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should farm size matter in who should grow what?  RSS feed

 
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should farm size matter in who should grow what? for example if the bigger farms grew all the high profit crops that require little acreage to make good profit then would this mean that the 10 acre or smaller farms would be out of business? like should there be a regulatory body that says that if you own 100 or more acres than you should only be allowed to grow staple crops or do livestock while if you own smaller tracks of land than you grow the vegetables and fruits and other high cash crops? this way everyone stays in business? some bigger farms grow hay for example which requires lots of acreage.
 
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This is a political question really, how much should the state dictate what you do on your land? While there are some advantages  to the concept, in reality this reduce would farmers to state-mandated peasant status. Some nameless paper-pusher in a distant city office telling you how best to use your land. Maybe you can see an eroding hillside on your land that needs some forest? Pass it by the state officials and see if they say yes. Not an appealing idea to me.

I knew of an example small vs big years ago, in an arable farming district in NZ South Island East Coast, big flat easy land for cropping, there were a heap of big farms making small returns from grain production in a low return period.  Right in the middle there was an old shed with an acre or so, new owner put it all into flowers and dried them themselves,and made more income of 2 acres than the 1000 acre grain farm next door. To me the best option is let the market run to some extent, and encourage innovation and diversification. My feeling is the state should stay out of it except for environmental protection legislation.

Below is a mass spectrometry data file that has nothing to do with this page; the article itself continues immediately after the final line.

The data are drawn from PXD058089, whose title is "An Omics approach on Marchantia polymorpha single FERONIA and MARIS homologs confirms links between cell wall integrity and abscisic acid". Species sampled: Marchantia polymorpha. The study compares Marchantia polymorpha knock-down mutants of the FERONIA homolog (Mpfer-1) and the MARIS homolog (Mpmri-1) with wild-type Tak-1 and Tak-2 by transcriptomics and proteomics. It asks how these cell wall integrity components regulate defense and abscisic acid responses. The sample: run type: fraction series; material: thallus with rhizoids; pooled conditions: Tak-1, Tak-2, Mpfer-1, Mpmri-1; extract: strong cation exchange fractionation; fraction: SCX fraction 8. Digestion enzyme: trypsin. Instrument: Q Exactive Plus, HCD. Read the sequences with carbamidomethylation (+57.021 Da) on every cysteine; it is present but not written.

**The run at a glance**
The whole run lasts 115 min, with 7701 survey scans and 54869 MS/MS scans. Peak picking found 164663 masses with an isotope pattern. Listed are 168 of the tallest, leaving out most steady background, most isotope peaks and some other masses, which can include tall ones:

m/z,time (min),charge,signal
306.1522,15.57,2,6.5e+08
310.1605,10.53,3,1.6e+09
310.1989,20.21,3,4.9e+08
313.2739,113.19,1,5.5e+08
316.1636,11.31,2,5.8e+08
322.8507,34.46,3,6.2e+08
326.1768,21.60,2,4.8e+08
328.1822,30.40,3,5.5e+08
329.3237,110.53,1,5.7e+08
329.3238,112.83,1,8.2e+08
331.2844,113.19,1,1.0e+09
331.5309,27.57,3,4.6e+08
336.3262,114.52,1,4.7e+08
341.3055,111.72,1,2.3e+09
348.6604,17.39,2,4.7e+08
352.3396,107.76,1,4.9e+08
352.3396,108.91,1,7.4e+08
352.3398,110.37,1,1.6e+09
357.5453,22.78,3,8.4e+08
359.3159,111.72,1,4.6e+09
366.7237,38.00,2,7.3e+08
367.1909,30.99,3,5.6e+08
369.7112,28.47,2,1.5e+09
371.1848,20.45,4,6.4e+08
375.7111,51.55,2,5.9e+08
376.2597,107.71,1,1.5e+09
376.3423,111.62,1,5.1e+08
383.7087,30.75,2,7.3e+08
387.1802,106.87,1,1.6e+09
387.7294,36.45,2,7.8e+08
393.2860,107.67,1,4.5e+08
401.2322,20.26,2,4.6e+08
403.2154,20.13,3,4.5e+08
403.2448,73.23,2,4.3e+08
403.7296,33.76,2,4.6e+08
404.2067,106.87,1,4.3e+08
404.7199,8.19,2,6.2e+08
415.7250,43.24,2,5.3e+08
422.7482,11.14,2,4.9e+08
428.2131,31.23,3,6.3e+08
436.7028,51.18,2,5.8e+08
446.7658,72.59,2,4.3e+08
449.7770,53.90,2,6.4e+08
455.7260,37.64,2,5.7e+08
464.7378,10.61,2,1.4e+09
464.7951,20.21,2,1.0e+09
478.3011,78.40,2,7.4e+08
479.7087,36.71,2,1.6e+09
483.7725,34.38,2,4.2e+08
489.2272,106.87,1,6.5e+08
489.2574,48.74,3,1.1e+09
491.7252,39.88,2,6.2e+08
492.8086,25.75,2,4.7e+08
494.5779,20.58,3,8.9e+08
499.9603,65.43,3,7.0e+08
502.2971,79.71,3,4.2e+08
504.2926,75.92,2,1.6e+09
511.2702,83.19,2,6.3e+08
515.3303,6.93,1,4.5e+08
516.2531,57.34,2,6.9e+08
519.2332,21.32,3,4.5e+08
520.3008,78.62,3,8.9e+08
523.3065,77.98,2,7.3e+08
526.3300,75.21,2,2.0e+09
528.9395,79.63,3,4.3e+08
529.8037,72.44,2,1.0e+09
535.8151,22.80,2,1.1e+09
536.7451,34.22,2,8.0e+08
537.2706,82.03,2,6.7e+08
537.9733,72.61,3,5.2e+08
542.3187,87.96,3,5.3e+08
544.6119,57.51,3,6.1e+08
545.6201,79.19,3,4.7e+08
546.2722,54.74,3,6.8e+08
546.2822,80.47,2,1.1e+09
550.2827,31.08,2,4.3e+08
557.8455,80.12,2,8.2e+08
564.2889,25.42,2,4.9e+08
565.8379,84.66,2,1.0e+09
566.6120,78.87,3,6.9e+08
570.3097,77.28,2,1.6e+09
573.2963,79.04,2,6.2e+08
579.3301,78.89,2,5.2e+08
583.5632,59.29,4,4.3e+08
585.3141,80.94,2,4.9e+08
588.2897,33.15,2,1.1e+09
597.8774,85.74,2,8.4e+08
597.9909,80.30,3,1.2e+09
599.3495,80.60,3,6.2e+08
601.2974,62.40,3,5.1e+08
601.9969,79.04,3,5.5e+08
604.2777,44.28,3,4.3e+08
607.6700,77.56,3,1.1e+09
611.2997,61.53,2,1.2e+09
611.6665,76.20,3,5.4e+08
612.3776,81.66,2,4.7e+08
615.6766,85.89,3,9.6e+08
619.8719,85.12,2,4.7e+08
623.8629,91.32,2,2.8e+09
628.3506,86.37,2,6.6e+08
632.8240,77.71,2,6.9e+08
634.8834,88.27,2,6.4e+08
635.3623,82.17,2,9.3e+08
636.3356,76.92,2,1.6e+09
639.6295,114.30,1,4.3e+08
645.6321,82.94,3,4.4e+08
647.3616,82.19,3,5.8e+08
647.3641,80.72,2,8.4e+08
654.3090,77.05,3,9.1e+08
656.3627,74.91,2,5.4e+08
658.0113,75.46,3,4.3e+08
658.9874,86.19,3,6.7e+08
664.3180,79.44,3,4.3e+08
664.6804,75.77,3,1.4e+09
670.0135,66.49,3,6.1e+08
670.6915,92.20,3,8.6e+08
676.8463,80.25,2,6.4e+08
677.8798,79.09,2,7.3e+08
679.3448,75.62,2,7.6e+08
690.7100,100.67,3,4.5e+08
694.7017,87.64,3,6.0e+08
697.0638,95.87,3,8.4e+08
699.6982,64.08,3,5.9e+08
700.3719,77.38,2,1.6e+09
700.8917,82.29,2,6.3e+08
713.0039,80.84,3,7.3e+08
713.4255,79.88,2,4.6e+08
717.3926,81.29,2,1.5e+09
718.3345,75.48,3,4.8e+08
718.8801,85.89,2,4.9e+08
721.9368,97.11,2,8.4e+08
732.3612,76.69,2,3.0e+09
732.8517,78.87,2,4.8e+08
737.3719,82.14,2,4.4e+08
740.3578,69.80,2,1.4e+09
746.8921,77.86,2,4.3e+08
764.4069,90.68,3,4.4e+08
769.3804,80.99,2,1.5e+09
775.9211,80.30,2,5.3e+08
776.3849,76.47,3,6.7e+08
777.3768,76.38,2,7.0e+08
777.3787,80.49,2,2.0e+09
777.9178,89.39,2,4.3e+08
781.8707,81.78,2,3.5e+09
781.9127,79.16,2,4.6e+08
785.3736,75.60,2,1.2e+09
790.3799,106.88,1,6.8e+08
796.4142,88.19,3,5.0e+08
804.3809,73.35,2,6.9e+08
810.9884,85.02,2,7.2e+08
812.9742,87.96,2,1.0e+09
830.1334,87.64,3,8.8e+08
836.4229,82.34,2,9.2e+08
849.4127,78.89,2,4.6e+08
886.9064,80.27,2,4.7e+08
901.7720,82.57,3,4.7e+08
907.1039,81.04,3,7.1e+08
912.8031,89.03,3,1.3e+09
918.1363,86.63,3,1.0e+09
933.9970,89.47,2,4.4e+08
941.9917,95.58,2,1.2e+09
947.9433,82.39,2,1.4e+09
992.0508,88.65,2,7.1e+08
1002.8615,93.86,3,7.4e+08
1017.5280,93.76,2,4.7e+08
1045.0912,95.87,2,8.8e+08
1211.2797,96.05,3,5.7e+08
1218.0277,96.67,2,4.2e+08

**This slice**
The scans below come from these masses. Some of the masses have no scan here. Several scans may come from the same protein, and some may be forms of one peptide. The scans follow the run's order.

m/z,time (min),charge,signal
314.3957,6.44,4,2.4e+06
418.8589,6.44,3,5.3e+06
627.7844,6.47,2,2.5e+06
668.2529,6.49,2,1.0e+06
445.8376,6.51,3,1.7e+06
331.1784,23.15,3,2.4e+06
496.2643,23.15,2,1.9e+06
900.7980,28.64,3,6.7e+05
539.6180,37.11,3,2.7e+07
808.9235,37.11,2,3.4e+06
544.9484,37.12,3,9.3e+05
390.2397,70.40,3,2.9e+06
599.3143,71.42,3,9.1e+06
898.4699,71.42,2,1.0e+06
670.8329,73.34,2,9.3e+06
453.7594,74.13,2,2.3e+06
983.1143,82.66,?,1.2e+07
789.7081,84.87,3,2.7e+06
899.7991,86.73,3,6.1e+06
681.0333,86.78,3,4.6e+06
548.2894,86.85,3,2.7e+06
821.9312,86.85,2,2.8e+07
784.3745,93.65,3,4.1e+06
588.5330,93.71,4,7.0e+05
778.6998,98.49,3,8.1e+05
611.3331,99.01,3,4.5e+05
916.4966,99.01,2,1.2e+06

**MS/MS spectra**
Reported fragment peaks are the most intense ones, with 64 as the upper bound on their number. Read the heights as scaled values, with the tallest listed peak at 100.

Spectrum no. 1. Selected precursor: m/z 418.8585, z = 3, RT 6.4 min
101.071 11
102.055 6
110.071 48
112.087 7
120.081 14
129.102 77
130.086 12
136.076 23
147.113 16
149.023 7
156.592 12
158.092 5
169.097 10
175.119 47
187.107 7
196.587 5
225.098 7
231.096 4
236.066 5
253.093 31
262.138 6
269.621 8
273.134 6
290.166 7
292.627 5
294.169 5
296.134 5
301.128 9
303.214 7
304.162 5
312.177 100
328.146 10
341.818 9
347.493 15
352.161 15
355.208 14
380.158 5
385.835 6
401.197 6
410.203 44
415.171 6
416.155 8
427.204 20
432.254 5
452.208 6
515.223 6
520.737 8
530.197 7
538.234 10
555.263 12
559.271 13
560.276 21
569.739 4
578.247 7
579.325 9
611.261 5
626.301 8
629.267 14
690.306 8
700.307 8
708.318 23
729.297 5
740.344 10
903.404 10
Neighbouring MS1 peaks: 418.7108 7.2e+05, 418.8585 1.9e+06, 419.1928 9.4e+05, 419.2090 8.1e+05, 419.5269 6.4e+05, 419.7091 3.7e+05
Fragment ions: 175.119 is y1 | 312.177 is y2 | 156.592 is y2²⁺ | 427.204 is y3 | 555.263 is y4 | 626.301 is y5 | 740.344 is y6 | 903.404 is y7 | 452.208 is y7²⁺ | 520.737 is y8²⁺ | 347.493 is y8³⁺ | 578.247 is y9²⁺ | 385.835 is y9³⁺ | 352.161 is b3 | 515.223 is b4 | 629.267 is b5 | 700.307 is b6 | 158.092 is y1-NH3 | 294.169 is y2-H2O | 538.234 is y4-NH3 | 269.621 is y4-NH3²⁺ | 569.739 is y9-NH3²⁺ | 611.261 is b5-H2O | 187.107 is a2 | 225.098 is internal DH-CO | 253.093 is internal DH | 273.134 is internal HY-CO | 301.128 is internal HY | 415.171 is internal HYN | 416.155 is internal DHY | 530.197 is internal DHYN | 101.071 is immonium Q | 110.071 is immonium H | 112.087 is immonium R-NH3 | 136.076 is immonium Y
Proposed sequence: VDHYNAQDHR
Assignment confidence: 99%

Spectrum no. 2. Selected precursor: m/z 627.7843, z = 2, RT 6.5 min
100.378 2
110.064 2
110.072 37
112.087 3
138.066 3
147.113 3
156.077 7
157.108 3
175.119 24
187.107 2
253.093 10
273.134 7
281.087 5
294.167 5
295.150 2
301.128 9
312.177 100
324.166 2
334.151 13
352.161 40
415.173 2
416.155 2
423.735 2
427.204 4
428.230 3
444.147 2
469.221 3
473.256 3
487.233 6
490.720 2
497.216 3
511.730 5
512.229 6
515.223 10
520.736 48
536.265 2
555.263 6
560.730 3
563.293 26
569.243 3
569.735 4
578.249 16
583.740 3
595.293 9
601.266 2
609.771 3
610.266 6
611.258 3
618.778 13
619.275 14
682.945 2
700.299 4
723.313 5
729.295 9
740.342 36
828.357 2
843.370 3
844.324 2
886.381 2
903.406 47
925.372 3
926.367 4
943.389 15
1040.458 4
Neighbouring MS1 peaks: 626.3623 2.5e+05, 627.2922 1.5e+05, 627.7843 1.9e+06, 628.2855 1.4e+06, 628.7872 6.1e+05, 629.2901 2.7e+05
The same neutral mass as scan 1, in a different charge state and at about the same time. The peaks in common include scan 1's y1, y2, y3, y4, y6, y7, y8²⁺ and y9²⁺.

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Most laws are put in place to fix a problem, that has gotten out of hand after calm phones calls and meeting.

Do you see a current problem of big farmers taking over the patented produce of small farmers?
Can you list a few, can you list other solution other than laws.
Because a law to protect the small guys is almost always amended in a few years to help the big guys and punish that small guy, who cant lobby.

But lets give the example of organic or food forest or silvo-pasture. Should we make it a crime for big farmers to use more cover crops and swales and intercropping, how is this helping society?

You said expensive farm product so maybe you meant berry, herbs, mushroom and flowers.
And really the money isn't made from the actual produce but from value added product, marketing and niche market.

Don't sell your water to the huge city dept of water to give to the poor part of town, for 1cent a gallon.
Sell it only in the richest part of town, call it alkaline and make it value added by infusing some blueberry flavor and maybe some water kefir probiotic. Now sell that water for $40/gal aka $5/bottle

If that can be done with water and wheatgrass you can do it with your produce.

That said the government was already thinking of you and made it where you the small farmer can trademark your specific cultivar that you have on your farm.
And when you label your produce you have laws that protect it, and whatever secret ways you process your produce to add value you can get a patent for it too.